Special: 100 Years of Marketing Magic

Posted on by Chief Marketer Staff
1901 Walter Elias Disney is born Dec. 5 in Chicago.
1923 The Disney Brothers Studio is founded by Walt and his brother, Roy, in October.
1928 In November, Mickey and Minnie Mouse debut in Steamboat Willie, Disney’s first animated film with sound effects and dialogue.
1929 Mickey Mouse merchandising launches when a man approaches Walt in New York City and offers $300 to use the character on the cover of a writing tablet. Other offers soon follow, and Walt Disney Enterprises is later set up to handle licensing. Elsewhere, as a way to promote the company’s cartoons, the Mickey Mouse Club is created at the Fox Dome Theater in Ocean Park, CA, providing additional activities for children who attend the weekly screenings. During the club’s first year, 150 theaters open chapters and nearly 200,000 kids participate.
1930 A woman in Burbank, CA, creates a Mickey Mouse doll. Walt is so impressed that he sets her up in business to manufacture a variety of dolls.
1932 Promotion expert Kay Kamen establishes a formal merchandising program for the company.
1933 The first Mickey Mouse watch is sold by Ingersoll.
1934 The release of a wildly successful Mickey/Minnie Mouse railroad handcar helps save the Lionel Co. from bankruptcy.
1937 Snow White and the Seven Dwarves, Disney’s first feature-length animated film, premieres in December — along with the company’s first comprehensive merchandising campaign, which launches the same day the movie opens.
1946 With wartime manufacturing restrictions ended, the licensed merchandise program rapidly expands. Ingersoll revives the Mickey Mouse watch, which instantly becomes a hot seller: the five-millionth unit will be sold in 1949.
1949 After Kamen is killed in a plane crash, Disney’s licensing and merchandising program moves in-house.
1950 Looking for ways to break into TV, Disney aligns with Coca-Cola for an hour-long afternoon Christmas special. Hosted by Walt, the program is used to promote the upcoming release of Alice in Wonderland. The show is seen by an estimated 20 million viewers — although there are only 10.5 million TV sets in use nationwide.
1951 Soon after Walt turns 50, the second Walt Disney Christmas Show airs on Christmas Day. This time, Walt takes the opportunity to plug Peter Pan.
1954 Disneyland, a one-hour weekly series, debuts on ABC in October. The series is hosted by Walt and features “progress reports” on the construction of the Disneyland theme park. Serial adventure Davy Crockett — Indian Fighter becomes a merchandising blockbuster, as licensees ultimately sell more than $300 million in coonskin caps and other products.
1955 July: Disneyland opens its gates in Anaheim, CA, and the Mouseketeers make their first TV appearance on an ABC broadcast covering the grand opening.
October: The Mickey Mouse Club premieres on ABC.
1961 The anthology series is renamed Walt Disney’s Wonderful World of Color and moves from ABC to NBC when the latter agrees to broadcast the show in color. The series spikes sales of color TV sets. (RCA Victor, NBC’s owner and a leading TV manufacturer, is one of the show’s sponsors.)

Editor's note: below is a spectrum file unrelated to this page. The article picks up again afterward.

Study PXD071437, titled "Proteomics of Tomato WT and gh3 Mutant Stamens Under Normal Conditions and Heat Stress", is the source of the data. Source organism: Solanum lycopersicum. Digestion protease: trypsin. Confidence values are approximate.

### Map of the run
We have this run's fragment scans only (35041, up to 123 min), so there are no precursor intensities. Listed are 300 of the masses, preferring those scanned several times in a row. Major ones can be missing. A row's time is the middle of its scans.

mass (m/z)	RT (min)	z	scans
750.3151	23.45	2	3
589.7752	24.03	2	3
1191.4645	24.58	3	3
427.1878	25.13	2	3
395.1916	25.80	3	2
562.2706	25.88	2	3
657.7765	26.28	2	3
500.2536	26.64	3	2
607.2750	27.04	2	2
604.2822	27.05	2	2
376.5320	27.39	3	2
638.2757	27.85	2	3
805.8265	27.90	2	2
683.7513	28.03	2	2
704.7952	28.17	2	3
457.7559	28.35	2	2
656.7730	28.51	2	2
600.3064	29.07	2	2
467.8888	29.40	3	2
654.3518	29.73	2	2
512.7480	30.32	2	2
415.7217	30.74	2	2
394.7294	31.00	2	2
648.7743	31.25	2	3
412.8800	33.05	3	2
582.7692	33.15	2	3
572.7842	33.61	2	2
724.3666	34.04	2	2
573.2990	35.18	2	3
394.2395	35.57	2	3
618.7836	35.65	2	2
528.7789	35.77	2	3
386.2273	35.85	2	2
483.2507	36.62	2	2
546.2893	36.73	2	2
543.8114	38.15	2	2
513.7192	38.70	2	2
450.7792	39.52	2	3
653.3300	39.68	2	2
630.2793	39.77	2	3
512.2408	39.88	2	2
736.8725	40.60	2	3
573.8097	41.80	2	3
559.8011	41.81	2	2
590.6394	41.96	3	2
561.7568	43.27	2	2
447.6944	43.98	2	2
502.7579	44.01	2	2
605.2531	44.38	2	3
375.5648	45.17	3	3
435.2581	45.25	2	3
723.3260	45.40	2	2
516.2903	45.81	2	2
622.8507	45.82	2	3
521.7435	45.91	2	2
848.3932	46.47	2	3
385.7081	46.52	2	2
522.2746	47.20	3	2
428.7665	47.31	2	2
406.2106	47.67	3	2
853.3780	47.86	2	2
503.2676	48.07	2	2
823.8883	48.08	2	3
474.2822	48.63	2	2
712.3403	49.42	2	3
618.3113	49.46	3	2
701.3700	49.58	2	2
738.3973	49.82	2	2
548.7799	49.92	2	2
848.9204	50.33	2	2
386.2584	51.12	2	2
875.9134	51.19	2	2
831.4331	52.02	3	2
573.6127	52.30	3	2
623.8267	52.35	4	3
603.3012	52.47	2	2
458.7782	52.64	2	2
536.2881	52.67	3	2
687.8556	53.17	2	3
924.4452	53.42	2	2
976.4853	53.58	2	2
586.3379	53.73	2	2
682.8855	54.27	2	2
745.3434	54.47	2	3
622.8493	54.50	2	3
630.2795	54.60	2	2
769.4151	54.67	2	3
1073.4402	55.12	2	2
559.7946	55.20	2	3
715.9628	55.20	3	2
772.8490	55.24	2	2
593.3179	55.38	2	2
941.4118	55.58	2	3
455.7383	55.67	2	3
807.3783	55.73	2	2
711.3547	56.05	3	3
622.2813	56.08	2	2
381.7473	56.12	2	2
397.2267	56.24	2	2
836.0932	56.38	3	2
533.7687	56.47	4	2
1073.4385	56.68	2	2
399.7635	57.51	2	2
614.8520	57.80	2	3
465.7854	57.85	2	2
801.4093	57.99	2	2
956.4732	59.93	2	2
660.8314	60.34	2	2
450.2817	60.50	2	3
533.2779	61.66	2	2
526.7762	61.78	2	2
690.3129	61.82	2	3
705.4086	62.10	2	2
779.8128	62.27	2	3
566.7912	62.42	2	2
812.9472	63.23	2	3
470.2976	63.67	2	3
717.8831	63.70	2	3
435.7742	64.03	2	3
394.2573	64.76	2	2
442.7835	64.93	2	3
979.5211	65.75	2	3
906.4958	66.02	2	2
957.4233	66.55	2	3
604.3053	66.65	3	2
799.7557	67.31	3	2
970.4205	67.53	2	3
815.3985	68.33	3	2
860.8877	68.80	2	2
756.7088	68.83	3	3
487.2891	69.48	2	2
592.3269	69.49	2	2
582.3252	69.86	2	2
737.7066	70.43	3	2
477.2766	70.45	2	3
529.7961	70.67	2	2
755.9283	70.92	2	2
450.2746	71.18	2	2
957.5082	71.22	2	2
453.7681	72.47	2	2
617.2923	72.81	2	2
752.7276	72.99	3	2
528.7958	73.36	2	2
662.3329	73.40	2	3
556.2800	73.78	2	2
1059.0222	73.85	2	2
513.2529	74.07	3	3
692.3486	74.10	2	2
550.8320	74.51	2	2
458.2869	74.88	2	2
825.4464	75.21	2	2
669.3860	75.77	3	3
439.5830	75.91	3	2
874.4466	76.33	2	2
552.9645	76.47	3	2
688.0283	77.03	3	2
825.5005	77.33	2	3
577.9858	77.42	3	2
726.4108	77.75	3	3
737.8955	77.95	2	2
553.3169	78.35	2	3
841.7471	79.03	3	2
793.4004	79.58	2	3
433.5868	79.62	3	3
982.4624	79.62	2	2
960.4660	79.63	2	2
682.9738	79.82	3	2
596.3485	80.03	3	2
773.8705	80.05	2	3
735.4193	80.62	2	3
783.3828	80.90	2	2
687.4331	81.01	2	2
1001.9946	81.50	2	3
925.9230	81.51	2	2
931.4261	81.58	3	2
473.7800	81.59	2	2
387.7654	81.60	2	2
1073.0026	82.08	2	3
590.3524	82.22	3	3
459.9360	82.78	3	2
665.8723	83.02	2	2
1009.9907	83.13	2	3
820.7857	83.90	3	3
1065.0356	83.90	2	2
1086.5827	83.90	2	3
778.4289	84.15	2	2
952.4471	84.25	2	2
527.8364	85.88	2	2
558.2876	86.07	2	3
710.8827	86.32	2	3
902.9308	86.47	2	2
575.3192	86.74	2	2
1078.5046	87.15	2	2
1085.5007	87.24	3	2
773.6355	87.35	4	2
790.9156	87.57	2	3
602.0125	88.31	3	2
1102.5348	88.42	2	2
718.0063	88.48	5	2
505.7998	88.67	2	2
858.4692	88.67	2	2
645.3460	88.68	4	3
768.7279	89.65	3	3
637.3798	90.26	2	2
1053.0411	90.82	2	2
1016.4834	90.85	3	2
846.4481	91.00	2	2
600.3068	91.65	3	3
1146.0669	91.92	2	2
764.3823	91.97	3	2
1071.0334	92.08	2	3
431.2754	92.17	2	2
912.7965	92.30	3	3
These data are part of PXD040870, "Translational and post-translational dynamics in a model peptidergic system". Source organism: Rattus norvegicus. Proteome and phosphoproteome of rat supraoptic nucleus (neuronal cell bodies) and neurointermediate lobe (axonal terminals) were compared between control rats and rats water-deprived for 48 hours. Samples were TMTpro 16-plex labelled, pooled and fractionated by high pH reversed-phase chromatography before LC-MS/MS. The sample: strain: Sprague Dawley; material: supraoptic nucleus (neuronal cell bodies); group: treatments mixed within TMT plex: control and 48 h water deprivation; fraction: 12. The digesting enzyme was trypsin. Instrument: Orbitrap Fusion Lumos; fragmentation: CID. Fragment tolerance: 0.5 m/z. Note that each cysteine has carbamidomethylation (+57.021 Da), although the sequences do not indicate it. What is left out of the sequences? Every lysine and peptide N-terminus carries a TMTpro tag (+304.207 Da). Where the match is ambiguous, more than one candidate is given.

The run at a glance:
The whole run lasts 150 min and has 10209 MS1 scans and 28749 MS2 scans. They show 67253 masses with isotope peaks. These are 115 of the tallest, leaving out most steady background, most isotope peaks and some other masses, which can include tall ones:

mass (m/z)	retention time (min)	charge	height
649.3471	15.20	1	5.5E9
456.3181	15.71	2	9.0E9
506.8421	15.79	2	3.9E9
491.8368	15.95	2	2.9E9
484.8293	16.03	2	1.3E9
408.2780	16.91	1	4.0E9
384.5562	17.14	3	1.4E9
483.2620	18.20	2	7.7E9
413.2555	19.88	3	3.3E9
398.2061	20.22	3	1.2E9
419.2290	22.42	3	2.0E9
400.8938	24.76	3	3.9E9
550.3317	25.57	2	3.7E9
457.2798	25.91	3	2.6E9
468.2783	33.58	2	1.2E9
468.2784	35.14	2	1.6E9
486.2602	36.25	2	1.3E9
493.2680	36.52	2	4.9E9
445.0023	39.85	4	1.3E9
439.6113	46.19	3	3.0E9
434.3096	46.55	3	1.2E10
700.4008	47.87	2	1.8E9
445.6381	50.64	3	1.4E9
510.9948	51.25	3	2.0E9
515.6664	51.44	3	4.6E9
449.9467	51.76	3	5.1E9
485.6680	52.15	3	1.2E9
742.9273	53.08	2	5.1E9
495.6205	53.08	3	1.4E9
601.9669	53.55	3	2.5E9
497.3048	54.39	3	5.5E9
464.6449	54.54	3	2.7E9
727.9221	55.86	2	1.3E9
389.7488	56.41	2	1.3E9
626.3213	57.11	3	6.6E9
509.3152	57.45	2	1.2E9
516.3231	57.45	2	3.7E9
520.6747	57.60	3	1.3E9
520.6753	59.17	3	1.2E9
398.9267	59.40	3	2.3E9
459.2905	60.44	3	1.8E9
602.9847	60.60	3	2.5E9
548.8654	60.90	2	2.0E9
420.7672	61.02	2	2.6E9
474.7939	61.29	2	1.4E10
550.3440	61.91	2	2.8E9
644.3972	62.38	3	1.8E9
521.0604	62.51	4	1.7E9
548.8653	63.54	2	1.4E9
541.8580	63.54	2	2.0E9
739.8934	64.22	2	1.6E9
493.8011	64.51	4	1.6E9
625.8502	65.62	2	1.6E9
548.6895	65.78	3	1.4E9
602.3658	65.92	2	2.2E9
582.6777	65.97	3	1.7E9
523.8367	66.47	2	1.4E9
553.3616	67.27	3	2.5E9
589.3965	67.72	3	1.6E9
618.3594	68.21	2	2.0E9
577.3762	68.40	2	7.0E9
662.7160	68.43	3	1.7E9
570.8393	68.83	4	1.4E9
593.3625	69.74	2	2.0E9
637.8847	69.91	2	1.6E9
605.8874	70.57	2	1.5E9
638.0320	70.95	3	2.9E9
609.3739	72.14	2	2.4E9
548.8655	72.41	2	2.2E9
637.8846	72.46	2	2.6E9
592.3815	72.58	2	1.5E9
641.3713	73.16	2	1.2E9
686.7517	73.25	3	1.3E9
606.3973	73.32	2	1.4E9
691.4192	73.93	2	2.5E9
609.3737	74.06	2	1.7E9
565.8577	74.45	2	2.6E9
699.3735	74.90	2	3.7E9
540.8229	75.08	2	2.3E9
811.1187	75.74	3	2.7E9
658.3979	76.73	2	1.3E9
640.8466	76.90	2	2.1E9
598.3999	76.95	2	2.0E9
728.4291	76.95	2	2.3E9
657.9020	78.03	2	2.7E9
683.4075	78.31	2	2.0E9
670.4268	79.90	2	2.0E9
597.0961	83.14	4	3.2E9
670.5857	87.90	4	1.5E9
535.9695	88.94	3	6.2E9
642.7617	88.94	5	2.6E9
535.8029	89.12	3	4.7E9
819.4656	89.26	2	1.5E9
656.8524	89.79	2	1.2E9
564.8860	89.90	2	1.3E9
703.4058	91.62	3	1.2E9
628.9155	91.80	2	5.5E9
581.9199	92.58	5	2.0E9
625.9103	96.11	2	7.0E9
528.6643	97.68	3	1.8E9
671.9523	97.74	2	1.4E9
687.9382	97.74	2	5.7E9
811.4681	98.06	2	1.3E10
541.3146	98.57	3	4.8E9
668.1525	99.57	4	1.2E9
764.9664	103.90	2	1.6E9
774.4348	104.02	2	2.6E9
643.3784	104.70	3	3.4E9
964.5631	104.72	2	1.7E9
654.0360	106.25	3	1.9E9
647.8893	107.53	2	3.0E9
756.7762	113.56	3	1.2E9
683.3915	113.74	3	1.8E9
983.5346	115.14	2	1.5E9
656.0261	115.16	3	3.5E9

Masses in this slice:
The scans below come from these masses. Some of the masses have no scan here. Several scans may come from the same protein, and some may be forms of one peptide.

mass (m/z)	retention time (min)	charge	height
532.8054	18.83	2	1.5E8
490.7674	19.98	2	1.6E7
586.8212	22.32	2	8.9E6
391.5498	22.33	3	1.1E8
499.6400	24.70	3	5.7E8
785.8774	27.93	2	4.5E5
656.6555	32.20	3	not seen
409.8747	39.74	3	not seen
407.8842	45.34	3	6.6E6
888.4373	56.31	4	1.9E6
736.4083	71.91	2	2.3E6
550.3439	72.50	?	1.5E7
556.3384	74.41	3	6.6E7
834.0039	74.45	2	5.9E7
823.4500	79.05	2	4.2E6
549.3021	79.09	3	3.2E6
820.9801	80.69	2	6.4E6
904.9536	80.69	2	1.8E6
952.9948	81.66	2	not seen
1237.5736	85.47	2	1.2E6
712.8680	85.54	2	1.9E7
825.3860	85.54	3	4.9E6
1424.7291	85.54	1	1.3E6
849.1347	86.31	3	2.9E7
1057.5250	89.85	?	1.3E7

1964 Disney, in conjunction with Pepsi-Cola and UNICEF, unveils the It’s a Small World attraction at the New York World’s Fair. The now world-famous attraction later gets permanent homes in Disneyland and Walt Disney World. Other attractions at Disney parks will later gain sponsorships from such companies as AT&T, Kodak, and Federal Express.
1966 Walt dies 10 days after his 65th birthday at a hospital across the street from his Burbank studio.
1968 The U.S. Postal Service introduces the first Disney-themed stamp, in honor of Walt. Numerous character-based stamps will follow.
1971 The Magic Kingdom opens as Walt Disney World’s first attraction in October in Orlando, FL.
1972 Sotheby’s hosts the first auction of “Disneyana” memorabilia. The demand for classic Disney merchandise has already become a hobby for thousands of people, and ultimately will include promotional products.
1979 The McDonald’s Happy Meal is born, and with it an extremely profitable marketing venue for Disney films and properties.
1980 Disney enters the home video market, releasing popular cartoon compilations and a selection of live-action films through a newly established Buena Vista Home Video unit.
1983 The Disney Channel begins broadcasting in April. The cable network launches with programming 18 hours a day, but expands to 24 hours several years later.
1987 March: Disney Consumer Products opens the first Disney Store at the Glendale Galleria in California. Hundreds of locations around the world will follow.
December: Disney celebrates the 50th anniversary of Snow White and the Seven Dwarves with a series of special events that includes a theatrical re-release, a parade at Disneyland, and a Hollywood Walk of Fame star dedication.
1990 Disney sponsors the first-annual American Teacher Awards.
1991 Disney Press publishes its first book in May: Walt Disney’s 101 Dalmatians: A Counting Book.
1992 Walt Disney World hosts its first official Disneyana Convention.
1994 April: Disney’s first stage property, Beauty and the Beast: A New Musical, opens on Broadway and breaks box-office records.
May: The Return of Jafar, a direct-to-video sequel to Aladdin, is released and sells more than 10 million copies in the U.S. Marketing support includes an offer from first-time partner Pillsbury for a $5 mail-in rebate with proofs of purchase from desserts.
June: Walt Disney Pictures releases The Lion King, the company’s most profitable film to date. Frequent marketing partner Burger King distributes 30 million of its tie-in toys (made by official toy licensee Mattel) within weeks of the movie’s opening. The chain will reprise the promotion when Disney re-releases the film in the fall, ultimately moving 50 million units.
Mattel drops toy coupons in Burger King Kids Meals and supplies the prizes for sweepstakes run by the chain and Disney Stores. It also sets up Toys “R” Us as Lion King toy headquarters and provides toys to Nestlé for an on-pack premium offer.
Elsewhere, Payless ShoeSource runs a self-liquidating offer in its first movie tie-in. For $2.99 with a $9.99 shoe purchase, consumers receive Cub Kits featuring a book, figurine, poster, and coupons from Nestlé, Burger King, Western Publishing, Laffy Taffy, Parker Bros., and Payless. More than a third of the kits are sold in the first week.